In Latin America grassroots organizing against megaprojects such as open pit mining, oil extraction, hydro dams and large plantations goes hand in hand with increased criminalization of social protest and violations of the human rights of activists. This results in numerous communities demanding a clean environment, participation, and justice - all at the same time. They not only face foreign companies, but are also caught in the middle of armed and non-armed actors that contest the same territory and its natural resources. Their resistance is considered as a threat to internal security; citizens are increasingly viewed as criminals. This paper suggests new avenues for research that is located at the nexus of local resistance towards megaprojects and the increase of human rights violations and criminalization in natural resource conflicts. It proposes, first, to approach natural resource conflicts as hybrid spaces where citizenship is constructed in relation to multiple actors that engage in processes of providing, protecting and violating citizenship rights, and second, to study such processes by way of slow ethnography. Such an approach to natural resource conflicts paves the way not only for understanding how citizens engage in acts of resistance and experience violations of human rights, but also how such processes shape new subject-positions. Keywords: Latin America, extraction, citizenship, human rights, violence, engaged ethnography.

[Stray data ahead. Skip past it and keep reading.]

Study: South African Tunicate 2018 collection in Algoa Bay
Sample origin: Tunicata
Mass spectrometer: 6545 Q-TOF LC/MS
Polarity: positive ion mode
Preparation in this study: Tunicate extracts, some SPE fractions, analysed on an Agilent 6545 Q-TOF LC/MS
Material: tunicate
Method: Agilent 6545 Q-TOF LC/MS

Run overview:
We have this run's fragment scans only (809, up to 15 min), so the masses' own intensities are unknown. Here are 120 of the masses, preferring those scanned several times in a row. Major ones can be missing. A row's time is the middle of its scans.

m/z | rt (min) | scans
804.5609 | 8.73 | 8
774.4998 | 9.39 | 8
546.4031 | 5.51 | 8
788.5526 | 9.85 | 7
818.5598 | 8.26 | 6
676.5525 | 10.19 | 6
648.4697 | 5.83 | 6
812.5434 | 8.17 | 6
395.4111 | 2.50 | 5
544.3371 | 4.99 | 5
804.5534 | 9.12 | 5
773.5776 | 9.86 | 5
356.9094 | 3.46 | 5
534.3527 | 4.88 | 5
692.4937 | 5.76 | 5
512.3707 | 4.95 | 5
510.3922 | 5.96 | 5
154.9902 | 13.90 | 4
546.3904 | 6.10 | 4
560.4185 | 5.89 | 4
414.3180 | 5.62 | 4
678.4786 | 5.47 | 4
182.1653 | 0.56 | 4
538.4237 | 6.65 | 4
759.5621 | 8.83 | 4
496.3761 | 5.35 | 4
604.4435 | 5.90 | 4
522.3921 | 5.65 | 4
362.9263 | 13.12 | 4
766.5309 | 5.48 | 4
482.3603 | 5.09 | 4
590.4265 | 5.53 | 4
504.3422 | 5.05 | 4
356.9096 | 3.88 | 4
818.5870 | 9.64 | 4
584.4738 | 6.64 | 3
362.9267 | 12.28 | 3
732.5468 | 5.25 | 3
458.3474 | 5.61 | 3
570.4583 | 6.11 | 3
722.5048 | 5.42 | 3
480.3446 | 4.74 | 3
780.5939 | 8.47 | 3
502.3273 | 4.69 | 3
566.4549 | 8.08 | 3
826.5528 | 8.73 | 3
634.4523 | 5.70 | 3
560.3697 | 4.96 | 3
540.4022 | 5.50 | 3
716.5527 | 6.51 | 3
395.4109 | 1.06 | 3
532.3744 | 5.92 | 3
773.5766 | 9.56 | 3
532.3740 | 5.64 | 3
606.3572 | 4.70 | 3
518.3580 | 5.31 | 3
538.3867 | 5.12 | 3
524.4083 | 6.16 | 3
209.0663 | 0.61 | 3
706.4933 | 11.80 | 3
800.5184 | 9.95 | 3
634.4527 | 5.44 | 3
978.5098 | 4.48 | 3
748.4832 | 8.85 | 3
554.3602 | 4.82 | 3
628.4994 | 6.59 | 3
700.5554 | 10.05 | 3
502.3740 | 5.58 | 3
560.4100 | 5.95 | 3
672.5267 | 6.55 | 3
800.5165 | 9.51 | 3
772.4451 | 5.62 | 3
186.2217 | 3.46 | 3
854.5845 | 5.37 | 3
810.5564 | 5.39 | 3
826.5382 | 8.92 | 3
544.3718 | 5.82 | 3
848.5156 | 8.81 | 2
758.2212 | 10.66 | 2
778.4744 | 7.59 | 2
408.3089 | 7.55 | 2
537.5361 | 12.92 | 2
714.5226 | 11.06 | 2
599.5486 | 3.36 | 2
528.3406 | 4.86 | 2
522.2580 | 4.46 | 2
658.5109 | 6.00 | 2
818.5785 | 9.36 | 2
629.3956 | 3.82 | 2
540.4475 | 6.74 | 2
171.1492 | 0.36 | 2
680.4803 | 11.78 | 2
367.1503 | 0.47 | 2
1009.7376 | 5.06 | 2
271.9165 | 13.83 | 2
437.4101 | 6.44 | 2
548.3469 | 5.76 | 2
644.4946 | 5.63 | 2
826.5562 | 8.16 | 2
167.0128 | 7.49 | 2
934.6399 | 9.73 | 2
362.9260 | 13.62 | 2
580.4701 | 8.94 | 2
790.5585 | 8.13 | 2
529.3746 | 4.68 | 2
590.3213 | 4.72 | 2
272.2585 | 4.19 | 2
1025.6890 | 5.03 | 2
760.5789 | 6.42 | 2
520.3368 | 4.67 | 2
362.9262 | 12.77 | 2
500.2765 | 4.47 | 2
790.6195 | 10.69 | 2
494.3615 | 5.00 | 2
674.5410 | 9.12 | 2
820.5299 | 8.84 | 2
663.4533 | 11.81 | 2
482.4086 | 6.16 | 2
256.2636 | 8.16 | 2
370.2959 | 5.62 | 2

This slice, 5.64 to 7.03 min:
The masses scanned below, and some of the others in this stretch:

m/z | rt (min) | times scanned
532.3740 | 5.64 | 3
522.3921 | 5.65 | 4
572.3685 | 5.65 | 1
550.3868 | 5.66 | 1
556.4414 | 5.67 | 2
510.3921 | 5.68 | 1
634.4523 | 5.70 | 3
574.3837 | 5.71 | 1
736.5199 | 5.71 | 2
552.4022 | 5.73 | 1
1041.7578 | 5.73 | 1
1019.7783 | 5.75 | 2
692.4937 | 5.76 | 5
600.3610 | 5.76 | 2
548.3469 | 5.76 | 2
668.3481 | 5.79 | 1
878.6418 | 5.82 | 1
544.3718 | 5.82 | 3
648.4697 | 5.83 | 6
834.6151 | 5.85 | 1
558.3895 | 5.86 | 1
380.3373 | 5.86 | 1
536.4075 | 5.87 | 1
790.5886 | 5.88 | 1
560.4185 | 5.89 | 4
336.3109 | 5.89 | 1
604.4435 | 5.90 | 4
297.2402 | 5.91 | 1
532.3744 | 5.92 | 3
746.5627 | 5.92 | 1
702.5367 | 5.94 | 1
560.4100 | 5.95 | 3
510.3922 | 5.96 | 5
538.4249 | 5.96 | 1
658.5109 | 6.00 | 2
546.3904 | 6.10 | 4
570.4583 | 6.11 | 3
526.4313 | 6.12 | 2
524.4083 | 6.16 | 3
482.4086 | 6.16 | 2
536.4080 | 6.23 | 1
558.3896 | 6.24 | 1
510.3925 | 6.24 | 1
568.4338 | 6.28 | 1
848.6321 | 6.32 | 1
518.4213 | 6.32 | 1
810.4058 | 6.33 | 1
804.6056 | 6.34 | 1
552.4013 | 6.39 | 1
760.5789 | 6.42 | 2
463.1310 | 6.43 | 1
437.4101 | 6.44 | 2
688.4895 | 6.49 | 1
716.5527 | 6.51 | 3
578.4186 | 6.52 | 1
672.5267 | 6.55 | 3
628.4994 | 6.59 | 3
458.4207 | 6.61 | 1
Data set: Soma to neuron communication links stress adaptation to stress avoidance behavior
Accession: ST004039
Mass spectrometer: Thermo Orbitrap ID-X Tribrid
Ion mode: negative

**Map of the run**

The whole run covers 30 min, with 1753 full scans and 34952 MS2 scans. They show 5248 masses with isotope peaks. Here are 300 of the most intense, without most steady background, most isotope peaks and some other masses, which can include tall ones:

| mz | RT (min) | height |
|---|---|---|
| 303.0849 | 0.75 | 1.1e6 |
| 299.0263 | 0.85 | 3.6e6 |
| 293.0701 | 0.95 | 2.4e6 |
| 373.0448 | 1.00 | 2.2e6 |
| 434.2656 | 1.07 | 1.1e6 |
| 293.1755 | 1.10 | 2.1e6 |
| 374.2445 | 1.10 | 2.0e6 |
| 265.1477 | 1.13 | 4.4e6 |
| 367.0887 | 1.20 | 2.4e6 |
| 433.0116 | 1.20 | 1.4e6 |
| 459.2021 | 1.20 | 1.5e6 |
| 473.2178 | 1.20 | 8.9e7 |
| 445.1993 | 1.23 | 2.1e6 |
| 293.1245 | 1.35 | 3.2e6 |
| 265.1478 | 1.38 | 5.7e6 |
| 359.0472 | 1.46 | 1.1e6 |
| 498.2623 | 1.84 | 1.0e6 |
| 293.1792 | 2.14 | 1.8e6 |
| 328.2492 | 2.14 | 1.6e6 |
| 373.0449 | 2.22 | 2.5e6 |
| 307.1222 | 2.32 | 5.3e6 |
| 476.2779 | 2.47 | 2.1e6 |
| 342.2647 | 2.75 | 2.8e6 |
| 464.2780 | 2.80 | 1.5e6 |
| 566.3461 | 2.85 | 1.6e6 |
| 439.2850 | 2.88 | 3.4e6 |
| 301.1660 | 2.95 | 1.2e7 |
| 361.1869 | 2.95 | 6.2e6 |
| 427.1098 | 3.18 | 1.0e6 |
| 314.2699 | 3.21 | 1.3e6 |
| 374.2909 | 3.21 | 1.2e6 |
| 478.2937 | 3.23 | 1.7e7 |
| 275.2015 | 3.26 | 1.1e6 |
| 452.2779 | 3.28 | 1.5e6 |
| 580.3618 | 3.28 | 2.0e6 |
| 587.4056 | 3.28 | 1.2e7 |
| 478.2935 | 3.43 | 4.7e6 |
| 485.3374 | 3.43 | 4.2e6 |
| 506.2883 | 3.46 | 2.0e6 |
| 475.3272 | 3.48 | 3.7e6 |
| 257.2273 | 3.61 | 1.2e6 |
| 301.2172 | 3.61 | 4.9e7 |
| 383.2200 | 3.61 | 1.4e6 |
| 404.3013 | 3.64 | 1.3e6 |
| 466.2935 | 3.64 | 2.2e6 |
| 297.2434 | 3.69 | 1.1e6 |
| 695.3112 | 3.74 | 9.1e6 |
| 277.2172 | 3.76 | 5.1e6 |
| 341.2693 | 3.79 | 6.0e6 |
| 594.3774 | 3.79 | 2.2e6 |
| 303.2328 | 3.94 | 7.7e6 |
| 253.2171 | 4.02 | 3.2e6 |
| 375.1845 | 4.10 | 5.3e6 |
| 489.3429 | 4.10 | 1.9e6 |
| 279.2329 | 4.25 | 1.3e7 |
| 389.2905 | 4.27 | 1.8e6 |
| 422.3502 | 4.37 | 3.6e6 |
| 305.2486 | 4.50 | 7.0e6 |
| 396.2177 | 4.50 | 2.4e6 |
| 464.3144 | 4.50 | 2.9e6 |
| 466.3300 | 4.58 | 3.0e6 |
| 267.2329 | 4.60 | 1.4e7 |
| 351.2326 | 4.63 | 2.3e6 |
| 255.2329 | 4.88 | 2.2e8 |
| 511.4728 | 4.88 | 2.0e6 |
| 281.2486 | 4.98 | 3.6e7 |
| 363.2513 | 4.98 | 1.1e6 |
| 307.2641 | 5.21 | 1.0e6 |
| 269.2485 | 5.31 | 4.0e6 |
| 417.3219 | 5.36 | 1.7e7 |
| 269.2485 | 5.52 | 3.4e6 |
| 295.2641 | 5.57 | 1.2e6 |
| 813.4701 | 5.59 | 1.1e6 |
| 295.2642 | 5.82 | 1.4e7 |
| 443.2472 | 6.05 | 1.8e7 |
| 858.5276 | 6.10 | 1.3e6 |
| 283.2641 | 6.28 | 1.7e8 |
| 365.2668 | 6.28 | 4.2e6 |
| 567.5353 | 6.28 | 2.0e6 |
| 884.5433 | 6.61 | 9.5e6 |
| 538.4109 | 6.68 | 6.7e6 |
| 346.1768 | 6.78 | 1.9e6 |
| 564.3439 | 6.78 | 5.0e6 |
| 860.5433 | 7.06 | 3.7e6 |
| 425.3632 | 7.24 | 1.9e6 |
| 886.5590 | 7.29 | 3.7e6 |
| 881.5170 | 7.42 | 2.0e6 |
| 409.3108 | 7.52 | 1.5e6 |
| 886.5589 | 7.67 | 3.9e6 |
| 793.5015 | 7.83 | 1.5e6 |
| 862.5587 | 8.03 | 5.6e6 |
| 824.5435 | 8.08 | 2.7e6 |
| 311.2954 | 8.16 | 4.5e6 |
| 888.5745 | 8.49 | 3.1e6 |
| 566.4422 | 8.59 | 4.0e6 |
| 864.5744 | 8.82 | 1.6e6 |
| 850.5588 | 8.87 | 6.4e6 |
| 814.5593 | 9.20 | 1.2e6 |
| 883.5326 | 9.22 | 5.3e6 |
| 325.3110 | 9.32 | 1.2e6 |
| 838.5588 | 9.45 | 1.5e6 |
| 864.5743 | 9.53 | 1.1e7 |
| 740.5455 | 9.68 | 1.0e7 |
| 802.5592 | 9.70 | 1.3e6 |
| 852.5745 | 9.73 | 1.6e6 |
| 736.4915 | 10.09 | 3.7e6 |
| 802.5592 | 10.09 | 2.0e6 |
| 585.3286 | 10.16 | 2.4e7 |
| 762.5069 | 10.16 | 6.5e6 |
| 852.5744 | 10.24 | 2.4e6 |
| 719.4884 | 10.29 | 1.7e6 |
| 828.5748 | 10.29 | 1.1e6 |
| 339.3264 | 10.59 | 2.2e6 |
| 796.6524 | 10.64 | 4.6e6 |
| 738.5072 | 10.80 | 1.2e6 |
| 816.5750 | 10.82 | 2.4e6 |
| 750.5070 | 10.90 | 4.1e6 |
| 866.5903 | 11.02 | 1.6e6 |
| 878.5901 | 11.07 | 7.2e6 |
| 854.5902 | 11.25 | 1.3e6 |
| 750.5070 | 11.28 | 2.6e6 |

|Journal||European Review of Latin American and Caribbean Studies = Revista Europea de estudios Latinoamericanos y del Caribe|
|Publication status||Published - 2017|